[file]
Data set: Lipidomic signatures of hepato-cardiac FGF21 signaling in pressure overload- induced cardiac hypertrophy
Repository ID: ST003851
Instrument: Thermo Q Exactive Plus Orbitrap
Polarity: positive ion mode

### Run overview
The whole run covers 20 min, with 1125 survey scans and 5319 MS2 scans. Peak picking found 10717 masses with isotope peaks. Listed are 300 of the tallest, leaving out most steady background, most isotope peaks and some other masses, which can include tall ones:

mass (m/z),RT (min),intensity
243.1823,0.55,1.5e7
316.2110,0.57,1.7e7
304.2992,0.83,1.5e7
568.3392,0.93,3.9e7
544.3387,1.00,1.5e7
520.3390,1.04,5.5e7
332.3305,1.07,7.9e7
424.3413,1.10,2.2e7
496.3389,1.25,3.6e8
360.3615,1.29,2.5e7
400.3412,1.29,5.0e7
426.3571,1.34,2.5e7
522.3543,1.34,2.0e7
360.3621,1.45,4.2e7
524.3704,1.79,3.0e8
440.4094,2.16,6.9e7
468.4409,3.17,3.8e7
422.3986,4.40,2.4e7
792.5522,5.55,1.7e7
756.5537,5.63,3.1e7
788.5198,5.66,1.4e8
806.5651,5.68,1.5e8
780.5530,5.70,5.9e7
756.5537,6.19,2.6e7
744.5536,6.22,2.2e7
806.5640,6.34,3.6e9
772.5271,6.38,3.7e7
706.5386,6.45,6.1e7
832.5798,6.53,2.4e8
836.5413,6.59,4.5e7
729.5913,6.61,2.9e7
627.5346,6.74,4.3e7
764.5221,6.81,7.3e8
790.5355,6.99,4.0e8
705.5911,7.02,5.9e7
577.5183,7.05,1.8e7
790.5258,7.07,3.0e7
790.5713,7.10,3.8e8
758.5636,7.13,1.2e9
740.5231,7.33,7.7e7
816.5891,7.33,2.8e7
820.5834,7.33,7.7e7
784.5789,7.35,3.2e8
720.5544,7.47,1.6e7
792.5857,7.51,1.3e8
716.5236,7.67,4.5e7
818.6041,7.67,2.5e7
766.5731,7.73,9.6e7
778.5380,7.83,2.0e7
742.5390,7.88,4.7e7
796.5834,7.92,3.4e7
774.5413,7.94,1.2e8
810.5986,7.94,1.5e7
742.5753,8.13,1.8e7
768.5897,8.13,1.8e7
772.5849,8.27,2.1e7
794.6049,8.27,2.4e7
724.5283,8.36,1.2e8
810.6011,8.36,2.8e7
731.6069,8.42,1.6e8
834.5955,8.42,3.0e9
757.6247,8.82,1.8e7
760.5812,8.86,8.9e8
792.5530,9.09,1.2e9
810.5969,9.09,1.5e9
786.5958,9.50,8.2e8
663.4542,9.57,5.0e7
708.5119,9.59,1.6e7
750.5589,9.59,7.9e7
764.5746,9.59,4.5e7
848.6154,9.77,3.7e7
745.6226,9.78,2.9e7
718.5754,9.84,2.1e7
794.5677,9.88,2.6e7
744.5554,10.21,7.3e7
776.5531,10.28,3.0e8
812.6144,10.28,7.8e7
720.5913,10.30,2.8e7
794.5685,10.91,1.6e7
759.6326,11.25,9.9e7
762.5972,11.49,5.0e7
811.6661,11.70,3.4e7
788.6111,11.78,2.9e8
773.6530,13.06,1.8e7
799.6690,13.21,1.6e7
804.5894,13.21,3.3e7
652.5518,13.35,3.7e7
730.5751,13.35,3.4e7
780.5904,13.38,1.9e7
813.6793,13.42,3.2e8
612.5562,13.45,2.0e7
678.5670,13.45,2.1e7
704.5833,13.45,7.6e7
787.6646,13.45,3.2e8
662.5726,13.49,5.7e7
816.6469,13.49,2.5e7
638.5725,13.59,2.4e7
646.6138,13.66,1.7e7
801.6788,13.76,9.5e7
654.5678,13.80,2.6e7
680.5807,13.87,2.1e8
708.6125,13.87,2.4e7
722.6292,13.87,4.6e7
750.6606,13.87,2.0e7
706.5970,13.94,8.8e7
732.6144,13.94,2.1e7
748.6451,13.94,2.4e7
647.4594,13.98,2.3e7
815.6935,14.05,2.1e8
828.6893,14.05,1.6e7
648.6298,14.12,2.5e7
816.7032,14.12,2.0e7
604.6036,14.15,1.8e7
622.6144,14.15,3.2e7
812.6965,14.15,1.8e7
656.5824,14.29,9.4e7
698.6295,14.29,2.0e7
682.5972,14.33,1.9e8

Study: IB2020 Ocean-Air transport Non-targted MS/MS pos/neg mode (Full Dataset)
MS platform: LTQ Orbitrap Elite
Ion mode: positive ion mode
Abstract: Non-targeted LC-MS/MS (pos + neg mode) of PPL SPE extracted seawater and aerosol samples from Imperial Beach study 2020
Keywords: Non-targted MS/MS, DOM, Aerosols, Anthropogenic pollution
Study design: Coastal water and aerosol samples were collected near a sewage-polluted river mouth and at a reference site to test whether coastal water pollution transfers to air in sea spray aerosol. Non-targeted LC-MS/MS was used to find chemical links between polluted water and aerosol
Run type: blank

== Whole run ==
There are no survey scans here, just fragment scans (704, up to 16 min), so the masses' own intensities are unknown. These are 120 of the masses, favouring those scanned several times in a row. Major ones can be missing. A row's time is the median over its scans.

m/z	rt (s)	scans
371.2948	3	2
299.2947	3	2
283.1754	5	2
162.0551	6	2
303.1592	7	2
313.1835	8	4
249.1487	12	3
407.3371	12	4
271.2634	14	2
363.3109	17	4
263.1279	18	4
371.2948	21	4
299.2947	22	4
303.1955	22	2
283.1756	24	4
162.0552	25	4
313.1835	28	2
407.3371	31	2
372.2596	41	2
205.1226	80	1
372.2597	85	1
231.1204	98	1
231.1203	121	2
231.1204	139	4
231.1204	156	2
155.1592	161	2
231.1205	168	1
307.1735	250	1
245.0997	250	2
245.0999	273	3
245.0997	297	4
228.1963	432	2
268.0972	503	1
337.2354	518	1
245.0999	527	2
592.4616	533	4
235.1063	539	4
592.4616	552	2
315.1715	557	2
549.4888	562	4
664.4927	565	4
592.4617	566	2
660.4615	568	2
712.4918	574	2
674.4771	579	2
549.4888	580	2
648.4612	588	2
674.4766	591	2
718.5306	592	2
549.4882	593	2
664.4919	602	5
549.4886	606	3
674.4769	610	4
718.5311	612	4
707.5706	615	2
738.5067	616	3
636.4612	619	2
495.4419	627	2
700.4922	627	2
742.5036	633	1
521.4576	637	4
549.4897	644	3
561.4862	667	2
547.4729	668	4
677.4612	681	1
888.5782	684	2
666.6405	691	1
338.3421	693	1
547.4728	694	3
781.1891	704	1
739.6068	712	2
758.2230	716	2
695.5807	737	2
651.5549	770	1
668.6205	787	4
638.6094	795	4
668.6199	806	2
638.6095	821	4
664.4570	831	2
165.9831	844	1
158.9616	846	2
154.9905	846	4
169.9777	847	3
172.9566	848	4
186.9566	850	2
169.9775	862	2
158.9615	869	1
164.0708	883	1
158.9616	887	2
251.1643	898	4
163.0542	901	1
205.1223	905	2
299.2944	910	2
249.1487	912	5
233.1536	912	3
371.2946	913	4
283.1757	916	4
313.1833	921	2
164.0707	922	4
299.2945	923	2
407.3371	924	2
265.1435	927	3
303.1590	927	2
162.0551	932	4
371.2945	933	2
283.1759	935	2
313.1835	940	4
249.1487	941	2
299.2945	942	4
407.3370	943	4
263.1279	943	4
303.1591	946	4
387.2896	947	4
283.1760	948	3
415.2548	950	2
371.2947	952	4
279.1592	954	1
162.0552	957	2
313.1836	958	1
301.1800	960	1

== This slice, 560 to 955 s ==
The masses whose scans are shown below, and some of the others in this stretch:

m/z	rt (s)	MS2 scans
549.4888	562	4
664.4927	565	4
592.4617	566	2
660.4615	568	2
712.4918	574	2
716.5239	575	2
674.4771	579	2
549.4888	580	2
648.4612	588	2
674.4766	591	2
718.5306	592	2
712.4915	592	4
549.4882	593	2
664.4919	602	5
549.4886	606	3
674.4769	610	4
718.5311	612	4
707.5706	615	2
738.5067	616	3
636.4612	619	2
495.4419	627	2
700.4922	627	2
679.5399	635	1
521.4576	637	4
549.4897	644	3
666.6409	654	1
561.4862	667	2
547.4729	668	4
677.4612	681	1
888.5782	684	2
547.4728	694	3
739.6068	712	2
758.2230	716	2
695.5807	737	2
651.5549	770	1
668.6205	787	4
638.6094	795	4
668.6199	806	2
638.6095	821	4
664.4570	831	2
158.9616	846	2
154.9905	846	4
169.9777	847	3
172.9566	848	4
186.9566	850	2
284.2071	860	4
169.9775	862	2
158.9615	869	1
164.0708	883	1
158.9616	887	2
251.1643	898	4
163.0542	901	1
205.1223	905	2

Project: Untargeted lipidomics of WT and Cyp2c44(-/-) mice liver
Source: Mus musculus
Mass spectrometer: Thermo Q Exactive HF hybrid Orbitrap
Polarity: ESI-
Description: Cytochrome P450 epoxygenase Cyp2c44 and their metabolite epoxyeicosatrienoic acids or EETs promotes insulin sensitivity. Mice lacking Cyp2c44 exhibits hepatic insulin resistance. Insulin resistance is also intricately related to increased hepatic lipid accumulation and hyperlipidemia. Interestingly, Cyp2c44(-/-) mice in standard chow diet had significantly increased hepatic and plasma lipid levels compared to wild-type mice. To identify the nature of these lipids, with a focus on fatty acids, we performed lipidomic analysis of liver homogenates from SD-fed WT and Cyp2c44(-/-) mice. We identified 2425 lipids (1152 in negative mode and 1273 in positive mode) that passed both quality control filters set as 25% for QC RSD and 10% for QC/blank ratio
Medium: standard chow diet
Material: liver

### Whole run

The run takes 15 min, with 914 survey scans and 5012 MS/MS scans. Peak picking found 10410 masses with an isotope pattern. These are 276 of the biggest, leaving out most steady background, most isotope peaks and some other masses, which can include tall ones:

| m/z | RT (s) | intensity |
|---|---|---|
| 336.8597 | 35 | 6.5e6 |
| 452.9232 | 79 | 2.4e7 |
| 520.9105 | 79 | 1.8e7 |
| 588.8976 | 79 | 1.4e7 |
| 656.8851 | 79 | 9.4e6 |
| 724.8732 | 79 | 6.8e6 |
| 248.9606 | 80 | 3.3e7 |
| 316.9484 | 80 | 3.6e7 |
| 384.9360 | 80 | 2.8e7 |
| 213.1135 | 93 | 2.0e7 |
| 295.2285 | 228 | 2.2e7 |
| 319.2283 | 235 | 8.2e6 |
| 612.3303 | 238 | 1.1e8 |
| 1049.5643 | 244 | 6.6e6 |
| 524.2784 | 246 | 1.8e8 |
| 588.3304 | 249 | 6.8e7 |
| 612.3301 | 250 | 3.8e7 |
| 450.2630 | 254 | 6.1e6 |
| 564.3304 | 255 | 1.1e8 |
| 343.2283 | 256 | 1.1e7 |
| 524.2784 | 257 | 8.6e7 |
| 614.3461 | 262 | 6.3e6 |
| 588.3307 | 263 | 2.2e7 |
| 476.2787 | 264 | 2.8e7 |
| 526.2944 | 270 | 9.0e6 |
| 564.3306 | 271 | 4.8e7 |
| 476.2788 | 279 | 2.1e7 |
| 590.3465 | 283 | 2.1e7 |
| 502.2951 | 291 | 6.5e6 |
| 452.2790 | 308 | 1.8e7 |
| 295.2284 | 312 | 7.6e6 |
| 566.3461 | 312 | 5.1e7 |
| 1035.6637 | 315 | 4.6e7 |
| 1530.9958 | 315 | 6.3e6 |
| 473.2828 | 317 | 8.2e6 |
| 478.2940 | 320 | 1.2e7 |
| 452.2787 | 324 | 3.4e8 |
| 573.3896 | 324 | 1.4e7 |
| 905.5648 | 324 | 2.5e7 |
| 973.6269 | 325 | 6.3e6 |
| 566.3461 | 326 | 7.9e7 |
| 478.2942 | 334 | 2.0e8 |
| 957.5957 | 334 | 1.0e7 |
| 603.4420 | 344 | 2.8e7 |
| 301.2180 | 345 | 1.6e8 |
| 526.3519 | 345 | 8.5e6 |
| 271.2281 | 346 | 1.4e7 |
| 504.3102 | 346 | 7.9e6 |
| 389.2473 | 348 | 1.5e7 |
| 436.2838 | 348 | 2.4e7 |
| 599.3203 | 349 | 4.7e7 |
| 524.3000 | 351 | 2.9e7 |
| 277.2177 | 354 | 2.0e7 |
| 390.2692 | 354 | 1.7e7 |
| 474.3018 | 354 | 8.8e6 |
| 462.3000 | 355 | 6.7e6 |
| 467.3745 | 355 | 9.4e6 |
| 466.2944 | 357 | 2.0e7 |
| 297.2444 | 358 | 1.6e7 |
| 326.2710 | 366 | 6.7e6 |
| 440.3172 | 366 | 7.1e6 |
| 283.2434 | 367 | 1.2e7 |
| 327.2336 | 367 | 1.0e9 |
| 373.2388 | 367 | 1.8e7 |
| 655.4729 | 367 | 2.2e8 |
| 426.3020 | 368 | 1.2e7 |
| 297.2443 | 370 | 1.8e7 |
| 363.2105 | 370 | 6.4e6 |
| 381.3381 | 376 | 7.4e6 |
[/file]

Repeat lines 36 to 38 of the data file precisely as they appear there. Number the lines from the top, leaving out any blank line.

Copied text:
832.5798,6.53,2.4e8
836.5413,6.59,4.5e7
729.5913,6.61,2.9e7